Google Marketing Platform offers a set of tools that are super useful in gathering all kinds of user-related metrics, visualizing them in different ways, and testing custom solutions without having to work directly on code. For instance, in Google Analytics you can check predefined metrics like page visits during a period of time, a bounce rate in the different landing pages, insights about devices or browsers the users navigate with, and so on ... but you can also receive custom events from your application or define custom goals (e.g. if a user lands on a specific page, or if an event with the type “Signup Complete” is received) which are better ways to have actionable insights related to your funnel metrics.

Google Optimize, on the other hand, is used to test variants of some experiment within a segment of users. The configuration of the experiments is very straightforward, and allows anyone (with or without technical knowledge) to set up a new experiment on a website. In addition to this, Optimize is connected directly with Analytics to get insights about which variant performs better according to some objective (predefined metric or custom goal).

As aforementioned, it is quite easy to configure a new experiment:

  • First of all, you need to choose what type of experiment you want to run (the next section covers this in more detail).
  • Define the different variants and how your audience will be split among them.
  • Define the pages in which the experiment will run, it can be more than one.
  • Last but not least, you have to choose your objective for the experiment so that Optimize will provide insights regarding this objective across all the variants.

And that is all you need to start a new experiment, simple and clean 😃. After this, you just need to wait patiently until you gather enough user interactions to derive conclusions. The next section explains some options that we use in Factorial for A/B testing with Optimize. There are more than those, but we haven’t used the others and so we’ll focus on those we have used 😉

Different A/B Test options in Optimize

Optimize can be used to modify the UI of your website directly, but it is not the only possibility to do A/B testing, and this section explains those we have experimented with. Along with each option, you can find a list of the pros and cons we have found so far. I have to admit that, even though none of them is perfect, all of them are very useful depending on the situation. There is no silver bullet in our case for A/B testing and we are pragmatic, so we don’t mind using one option or another depending on the opportunity:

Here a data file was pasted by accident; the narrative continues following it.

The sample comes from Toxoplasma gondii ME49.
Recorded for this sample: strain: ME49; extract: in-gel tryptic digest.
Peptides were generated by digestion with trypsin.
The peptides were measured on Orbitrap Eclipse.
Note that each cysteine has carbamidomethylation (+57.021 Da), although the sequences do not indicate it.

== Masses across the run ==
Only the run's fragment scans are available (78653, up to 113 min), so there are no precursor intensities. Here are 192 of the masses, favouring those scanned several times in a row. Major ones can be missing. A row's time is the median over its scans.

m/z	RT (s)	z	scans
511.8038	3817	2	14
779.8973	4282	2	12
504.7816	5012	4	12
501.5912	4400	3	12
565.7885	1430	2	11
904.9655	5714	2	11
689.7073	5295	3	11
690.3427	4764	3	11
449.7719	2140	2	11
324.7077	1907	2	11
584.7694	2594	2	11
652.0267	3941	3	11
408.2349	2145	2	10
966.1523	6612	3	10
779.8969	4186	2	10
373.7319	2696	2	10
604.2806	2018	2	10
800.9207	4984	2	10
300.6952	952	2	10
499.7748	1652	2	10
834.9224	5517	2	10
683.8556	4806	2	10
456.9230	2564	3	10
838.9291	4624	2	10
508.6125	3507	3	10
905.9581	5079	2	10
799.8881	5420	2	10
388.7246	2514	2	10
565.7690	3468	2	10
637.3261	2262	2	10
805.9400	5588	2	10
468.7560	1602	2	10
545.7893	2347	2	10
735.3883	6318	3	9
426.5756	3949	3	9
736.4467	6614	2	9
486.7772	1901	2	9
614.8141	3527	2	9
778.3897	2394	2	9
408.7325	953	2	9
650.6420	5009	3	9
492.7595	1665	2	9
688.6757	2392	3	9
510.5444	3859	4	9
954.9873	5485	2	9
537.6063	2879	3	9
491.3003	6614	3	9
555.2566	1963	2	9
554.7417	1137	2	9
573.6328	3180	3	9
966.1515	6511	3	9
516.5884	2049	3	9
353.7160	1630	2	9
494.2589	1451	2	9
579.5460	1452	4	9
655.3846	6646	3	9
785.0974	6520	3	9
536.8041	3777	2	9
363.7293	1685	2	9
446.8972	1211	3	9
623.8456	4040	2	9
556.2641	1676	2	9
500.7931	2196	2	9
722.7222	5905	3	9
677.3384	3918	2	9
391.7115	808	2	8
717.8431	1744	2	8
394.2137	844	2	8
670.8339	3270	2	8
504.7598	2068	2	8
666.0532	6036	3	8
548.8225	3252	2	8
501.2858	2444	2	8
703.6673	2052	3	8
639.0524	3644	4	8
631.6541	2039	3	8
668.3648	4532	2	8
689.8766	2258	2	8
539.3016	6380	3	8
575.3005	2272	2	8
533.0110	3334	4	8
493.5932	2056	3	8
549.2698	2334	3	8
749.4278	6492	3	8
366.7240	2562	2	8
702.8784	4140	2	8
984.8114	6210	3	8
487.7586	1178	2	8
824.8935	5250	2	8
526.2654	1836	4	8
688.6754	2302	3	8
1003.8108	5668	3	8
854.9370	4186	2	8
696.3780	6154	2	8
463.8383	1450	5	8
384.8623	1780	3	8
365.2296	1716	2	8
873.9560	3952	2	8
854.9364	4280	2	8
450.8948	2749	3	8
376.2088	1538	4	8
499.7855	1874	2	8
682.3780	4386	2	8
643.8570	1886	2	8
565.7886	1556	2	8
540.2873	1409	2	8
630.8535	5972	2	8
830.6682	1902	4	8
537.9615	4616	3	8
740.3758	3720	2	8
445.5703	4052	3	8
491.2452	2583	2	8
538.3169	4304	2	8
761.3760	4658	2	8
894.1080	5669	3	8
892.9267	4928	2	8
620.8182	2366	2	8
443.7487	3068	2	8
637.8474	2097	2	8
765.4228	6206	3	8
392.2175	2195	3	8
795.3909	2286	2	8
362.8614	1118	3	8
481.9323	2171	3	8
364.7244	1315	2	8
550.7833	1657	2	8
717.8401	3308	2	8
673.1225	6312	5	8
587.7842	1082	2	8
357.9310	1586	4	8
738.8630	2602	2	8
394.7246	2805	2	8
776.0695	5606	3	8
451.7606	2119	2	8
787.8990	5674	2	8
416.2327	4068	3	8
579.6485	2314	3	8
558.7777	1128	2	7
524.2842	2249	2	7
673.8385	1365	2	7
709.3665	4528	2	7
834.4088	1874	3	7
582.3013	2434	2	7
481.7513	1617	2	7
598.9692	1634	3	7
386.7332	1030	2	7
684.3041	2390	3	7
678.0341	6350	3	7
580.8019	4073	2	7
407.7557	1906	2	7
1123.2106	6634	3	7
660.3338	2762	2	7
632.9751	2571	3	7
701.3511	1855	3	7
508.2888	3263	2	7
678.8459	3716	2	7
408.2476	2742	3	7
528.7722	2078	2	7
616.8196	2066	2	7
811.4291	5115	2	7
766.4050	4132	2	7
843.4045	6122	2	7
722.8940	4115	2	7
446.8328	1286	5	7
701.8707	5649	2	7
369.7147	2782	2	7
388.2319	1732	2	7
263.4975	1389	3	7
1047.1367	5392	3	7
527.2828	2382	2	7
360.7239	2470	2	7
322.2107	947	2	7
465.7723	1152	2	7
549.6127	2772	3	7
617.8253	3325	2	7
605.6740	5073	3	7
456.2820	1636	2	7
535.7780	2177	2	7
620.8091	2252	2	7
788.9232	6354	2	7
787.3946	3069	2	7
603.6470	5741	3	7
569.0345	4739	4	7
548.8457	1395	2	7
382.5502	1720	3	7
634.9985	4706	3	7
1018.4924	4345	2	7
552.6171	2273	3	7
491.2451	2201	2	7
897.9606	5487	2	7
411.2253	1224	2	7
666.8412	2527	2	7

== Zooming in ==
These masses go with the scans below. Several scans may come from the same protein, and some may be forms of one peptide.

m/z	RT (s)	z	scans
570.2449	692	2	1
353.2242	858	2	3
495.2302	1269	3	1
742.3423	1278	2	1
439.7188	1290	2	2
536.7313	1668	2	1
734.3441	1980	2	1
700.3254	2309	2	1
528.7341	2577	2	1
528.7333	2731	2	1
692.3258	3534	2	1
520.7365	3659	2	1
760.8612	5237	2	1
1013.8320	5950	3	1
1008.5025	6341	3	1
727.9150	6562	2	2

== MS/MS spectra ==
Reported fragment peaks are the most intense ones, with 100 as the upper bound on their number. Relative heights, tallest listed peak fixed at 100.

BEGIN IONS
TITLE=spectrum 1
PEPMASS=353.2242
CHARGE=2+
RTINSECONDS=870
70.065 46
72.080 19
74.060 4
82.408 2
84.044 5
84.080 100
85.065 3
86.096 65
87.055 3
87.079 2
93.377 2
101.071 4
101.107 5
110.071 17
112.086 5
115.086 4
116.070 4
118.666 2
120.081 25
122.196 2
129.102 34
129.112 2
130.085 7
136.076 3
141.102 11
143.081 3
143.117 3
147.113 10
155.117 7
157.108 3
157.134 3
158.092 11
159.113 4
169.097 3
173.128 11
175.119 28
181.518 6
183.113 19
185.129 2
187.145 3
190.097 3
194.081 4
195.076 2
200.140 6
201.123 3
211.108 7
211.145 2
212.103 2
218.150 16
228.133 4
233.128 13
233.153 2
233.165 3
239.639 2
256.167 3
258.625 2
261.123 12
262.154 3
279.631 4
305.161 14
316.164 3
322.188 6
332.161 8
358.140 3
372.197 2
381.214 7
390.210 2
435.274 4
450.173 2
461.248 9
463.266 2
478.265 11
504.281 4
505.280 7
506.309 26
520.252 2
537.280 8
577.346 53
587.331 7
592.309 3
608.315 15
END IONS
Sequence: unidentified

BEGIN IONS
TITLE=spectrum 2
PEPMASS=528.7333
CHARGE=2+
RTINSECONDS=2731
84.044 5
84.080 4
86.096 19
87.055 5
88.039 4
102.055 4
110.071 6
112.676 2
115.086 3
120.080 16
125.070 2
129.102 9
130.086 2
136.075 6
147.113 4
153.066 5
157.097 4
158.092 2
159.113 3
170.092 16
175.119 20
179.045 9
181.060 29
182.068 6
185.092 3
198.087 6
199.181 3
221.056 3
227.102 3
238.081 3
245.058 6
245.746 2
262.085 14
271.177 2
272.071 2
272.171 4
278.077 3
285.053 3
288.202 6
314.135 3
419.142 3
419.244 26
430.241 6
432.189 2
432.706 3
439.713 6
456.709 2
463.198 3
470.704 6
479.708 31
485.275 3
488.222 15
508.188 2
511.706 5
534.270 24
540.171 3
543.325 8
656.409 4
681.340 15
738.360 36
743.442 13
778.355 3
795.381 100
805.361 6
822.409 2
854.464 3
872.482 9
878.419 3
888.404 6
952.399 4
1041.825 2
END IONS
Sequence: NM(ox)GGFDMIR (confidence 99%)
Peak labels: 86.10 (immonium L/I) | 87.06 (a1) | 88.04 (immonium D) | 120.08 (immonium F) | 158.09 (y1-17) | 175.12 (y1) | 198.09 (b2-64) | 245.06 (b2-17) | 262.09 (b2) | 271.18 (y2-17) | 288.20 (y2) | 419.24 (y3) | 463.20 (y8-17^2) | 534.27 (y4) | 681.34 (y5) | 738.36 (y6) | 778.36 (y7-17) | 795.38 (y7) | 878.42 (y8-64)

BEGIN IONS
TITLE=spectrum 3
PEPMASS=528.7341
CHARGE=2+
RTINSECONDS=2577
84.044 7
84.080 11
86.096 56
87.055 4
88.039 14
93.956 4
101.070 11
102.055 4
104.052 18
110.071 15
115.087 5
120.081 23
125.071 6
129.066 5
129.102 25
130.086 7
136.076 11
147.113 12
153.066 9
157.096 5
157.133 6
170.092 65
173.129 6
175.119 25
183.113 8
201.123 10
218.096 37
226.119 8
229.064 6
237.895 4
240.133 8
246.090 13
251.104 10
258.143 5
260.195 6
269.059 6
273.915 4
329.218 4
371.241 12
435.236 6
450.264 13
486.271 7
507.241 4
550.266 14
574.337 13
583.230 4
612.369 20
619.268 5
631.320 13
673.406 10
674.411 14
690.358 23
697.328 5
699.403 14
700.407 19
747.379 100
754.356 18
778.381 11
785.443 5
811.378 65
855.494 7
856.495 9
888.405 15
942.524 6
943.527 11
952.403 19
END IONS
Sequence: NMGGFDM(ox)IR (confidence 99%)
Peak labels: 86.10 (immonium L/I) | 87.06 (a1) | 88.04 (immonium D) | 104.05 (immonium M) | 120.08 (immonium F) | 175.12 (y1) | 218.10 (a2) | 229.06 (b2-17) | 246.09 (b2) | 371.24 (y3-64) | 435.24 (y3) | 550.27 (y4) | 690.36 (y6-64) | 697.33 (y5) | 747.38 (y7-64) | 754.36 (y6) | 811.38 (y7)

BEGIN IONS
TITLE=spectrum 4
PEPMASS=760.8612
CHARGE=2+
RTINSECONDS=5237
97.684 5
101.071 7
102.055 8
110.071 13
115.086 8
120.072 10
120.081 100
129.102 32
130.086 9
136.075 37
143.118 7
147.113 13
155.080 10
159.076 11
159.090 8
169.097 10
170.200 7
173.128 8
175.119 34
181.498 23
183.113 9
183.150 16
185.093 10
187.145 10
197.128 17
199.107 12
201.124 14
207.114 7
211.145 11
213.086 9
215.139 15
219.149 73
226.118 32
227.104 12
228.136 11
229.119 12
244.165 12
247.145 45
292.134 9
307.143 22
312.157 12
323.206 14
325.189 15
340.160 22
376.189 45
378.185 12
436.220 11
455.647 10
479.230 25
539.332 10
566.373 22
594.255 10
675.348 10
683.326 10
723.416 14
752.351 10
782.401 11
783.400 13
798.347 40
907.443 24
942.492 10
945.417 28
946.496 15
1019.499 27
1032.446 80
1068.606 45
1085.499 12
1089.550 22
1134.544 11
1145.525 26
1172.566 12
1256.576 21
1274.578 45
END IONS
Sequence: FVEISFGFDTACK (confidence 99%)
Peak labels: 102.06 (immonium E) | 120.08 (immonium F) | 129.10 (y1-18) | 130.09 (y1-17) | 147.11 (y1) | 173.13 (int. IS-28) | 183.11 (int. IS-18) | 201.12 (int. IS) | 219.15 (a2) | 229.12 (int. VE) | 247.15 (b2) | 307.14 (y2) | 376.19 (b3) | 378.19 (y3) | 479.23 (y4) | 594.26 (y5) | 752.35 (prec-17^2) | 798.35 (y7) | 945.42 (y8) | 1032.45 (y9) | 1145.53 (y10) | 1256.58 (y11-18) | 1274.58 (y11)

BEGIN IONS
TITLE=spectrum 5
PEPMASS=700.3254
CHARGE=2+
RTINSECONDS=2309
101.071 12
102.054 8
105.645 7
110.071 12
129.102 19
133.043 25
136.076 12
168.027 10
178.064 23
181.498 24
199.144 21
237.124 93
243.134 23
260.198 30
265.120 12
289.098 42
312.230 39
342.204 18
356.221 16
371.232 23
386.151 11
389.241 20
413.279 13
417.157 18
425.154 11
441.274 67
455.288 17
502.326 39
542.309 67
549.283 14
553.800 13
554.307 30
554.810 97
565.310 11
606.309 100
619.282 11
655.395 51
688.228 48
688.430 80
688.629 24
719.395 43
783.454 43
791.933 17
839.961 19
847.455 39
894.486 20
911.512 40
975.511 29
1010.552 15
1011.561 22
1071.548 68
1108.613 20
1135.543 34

Direct changes from Optimize Editor


  • It is the fastest and easiest option to make changes.
  • Non-technical people can change basic styles (super basic CSS) or textual information from it without major issues.


  • It can generate flickering while the changes are applied → Poor CLS results
  • The changes to be done are a bit limited. More suitable for minor style changes or copies. To change functionality, it is better to get a technical person involved or use other options.
  • Weird results depending on the technology your website is built upon → Check how in Next.js hydration process makes this harder.

Inject information from Optimize and handle changes from code


  • Devs will have full control how and when the experiment will be run, so flickering can be handled more efficiently.
  • More complex experiments can be implemented with simpler configurations from Optimize.


  • Slower process, as it requires some dev to get involved.

Working with redirects + DatoCMS

We recently discovered this option to test our experiments and it comes in very handy when taking into account the fact that we fetch our public pages’ content from a CMS. In some cases, it is as easy as creating a new page per variant and using a redirection experiment with those variant pages.


  • Suitable if creating a page in your CMS is a fast and frictionless process.
  • Avoids flickering because there are no changes on the DOM after page loads.
  • Allows simple variants or more complex ones, because it is possible to pass information within the redirected URL as query params.

Cons (a bit biased):

  • CMS is usually shared with other teams, so the pages you are using for the experiments need to be “locked” to avoid changes during the evaluation phase.
  • Also, if the experiment implies testing a new feature for your CMS, e.g. you add a new layout to display the content in a different way, you need to ensure others don’t use it until the evaluation finishes.

This is a brief overview of how we carry out A/B testing in Factorial, the decision-making process, and our evaluation of success. I had a swell time writing this, and I do hope you had the same reading it 😋

Sergio Mosquera
Growth Engineer

Sergio is a growth engineer in the Growth Team (unexpected). You can find him in the office on Thursdays, otherwise he’ll be working from home wearing his blue robe. He enjoys music in general, but specially interested on classical and edm, he always tries to improve things, and make his workmates happier 🙂